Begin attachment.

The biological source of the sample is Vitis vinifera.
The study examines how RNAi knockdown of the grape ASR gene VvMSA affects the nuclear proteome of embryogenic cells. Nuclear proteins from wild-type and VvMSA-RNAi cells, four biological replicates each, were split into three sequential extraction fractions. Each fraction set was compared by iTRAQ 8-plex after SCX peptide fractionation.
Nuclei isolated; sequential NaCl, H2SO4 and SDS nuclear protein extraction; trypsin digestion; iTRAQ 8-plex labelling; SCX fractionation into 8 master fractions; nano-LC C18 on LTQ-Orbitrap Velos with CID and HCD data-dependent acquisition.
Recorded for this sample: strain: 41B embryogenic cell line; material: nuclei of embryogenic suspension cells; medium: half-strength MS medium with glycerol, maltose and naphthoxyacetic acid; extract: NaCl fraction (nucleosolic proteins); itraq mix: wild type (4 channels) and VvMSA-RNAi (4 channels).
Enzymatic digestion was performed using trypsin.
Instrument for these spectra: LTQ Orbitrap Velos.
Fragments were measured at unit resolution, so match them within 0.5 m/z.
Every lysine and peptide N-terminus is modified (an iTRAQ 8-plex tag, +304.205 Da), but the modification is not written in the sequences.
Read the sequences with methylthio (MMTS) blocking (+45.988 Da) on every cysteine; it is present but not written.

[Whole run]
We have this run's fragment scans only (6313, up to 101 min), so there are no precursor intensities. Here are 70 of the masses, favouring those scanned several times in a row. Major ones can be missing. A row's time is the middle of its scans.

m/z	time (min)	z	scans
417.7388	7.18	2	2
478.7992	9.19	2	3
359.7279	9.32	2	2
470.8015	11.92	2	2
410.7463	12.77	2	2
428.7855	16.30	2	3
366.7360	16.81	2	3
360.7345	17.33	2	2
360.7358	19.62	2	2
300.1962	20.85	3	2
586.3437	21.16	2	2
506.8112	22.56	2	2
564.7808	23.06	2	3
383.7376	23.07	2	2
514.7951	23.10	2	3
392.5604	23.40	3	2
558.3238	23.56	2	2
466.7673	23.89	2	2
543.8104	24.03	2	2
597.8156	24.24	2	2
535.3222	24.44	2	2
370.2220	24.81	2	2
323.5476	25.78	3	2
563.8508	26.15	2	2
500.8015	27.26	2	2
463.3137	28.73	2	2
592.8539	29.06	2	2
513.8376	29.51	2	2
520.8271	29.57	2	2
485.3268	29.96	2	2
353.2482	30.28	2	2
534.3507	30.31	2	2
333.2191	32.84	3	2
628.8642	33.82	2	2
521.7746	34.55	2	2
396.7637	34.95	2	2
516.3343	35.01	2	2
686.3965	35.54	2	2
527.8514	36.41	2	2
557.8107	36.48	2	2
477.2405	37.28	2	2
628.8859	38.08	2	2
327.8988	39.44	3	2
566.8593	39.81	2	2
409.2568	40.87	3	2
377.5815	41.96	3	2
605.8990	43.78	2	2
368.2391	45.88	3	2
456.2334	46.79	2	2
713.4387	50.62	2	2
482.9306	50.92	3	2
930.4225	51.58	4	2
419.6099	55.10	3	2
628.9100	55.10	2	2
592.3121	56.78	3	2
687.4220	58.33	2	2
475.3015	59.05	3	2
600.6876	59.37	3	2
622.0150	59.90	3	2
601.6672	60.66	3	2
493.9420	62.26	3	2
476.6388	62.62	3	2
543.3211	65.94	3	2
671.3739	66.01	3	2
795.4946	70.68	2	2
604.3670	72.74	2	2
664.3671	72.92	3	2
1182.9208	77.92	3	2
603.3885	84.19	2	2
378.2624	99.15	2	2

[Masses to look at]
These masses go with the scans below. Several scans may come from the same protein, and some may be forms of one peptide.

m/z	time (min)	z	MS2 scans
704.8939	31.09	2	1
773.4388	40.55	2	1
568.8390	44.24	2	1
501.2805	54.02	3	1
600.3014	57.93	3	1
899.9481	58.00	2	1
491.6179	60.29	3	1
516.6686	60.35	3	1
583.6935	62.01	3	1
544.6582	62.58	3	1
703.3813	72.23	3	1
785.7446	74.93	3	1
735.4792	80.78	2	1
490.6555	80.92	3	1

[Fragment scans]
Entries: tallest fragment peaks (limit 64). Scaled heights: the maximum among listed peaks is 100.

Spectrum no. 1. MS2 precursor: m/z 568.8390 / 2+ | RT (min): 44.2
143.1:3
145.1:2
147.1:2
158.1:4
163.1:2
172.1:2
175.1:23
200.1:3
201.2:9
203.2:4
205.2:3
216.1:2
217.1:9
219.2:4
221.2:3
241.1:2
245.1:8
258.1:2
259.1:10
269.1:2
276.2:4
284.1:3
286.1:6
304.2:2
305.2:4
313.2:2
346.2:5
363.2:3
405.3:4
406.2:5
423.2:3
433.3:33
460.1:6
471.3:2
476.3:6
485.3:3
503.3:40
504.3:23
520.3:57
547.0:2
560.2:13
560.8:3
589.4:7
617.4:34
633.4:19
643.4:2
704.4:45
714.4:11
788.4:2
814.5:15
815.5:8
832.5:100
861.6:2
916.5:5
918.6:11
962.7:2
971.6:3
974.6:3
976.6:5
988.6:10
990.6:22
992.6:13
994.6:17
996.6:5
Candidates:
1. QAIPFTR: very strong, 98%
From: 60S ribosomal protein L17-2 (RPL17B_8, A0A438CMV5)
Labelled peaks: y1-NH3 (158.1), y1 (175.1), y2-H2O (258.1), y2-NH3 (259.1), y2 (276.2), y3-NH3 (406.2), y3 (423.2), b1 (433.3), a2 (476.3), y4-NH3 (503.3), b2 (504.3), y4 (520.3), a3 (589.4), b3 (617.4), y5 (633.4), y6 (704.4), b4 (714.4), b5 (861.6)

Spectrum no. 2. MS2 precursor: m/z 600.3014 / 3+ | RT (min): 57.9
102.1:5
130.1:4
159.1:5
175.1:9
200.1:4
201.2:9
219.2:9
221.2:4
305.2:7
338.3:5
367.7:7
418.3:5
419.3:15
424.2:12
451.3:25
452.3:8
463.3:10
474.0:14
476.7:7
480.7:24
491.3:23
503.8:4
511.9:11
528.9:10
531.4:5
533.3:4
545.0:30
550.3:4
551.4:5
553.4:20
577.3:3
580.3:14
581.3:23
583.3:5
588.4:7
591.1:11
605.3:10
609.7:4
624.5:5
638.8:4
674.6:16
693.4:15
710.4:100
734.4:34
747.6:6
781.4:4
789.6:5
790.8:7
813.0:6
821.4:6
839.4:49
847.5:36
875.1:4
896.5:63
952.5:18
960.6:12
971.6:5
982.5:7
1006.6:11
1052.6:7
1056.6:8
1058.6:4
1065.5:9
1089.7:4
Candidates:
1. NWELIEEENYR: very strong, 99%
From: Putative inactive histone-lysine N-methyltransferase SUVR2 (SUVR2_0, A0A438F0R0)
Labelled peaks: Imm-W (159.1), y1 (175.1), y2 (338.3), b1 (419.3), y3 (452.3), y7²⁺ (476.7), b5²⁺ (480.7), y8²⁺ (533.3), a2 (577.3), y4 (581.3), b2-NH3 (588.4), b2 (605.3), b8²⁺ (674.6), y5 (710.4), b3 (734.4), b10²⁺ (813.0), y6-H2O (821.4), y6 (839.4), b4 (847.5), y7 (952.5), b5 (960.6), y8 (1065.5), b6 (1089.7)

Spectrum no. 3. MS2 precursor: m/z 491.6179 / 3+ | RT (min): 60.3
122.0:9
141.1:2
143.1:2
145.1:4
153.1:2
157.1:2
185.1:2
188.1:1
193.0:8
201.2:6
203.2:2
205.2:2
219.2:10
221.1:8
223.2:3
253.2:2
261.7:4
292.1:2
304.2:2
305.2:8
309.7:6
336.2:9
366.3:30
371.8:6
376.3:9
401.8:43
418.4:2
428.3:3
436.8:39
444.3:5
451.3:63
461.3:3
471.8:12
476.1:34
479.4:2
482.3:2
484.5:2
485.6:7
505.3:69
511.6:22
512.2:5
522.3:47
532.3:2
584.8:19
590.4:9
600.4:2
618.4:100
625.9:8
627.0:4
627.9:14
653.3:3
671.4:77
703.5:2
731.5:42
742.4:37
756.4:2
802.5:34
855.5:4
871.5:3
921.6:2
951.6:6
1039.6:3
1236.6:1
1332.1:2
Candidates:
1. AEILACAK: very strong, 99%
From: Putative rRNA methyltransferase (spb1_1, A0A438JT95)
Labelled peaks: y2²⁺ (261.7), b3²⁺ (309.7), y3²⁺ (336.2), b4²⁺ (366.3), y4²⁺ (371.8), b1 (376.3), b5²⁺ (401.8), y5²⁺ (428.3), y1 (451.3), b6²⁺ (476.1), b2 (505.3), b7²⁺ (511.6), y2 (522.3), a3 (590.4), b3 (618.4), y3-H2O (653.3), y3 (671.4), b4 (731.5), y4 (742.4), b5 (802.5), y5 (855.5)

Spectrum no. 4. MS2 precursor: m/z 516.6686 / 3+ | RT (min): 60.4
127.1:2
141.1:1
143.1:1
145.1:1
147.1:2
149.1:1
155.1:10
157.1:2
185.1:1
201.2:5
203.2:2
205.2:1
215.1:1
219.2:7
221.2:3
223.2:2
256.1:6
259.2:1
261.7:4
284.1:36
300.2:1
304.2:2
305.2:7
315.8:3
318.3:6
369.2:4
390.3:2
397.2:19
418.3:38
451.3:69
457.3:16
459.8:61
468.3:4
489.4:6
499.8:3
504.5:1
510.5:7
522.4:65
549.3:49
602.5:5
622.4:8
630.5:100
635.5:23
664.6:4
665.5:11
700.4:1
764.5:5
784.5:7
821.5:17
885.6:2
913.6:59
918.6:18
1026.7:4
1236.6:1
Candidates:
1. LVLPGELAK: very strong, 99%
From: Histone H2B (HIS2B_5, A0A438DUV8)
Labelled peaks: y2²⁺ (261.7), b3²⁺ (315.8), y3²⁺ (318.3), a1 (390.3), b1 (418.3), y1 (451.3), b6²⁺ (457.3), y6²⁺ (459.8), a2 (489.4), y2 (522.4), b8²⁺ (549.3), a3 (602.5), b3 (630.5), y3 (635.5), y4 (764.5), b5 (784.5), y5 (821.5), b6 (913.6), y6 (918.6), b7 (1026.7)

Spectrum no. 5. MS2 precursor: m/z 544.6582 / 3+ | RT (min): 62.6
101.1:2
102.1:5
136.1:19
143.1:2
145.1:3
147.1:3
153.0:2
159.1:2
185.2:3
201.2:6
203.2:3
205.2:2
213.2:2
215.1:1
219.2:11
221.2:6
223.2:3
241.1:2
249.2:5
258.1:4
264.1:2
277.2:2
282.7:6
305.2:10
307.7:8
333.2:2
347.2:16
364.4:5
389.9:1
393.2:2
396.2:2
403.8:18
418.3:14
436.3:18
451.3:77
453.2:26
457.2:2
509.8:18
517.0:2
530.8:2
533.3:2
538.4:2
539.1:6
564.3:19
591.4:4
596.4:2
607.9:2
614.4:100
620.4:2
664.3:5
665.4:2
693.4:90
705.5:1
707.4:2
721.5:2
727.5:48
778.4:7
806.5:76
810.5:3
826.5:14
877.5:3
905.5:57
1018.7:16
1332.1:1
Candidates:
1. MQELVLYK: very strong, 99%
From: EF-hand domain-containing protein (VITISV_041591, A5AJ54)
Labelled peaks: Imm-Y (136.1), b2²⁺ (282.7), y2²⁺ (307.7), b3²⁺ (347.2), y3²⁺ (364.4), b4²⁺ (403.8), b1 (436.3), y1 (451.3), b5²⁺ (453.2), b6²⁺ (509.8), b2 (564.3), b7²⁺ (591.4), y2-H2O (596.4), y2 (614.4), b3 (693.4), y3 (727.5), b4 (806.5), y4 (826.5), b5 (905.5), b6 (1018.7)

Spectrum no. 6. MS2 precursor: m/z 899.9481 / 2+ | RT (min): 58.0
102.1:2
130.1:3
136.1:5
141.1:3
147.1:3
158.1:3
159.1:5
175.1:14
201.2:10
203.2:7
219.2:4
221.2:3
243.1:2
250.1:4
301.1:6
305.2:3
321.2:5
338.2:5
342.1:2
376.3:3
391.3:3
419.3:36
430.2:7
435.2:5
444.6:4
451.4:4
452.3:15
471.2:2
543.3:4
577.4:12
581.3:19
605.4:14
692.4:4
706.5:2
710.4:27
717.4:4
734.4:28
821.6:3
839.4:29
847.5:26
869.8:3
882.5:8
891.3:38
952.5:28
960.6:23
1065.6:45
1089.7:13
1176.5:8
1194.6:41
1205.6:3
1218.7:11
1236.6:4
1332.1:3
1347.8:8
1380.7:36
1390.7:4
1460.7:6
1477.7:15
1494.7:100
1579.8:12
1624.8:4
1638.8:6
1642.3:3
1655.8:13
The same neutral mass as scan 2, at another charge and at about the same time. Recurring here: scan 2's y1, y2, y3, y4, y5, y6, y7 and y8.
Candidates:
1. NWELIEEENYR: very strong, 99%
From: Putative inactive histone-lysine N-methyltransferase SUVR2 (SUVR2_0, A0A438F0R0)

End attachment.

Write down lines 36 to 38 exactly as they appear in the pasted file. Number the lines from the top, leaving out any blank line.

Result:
563.8508	26.15	2	2
500.8015	27.26	2	2
463.3137	28.73	2	2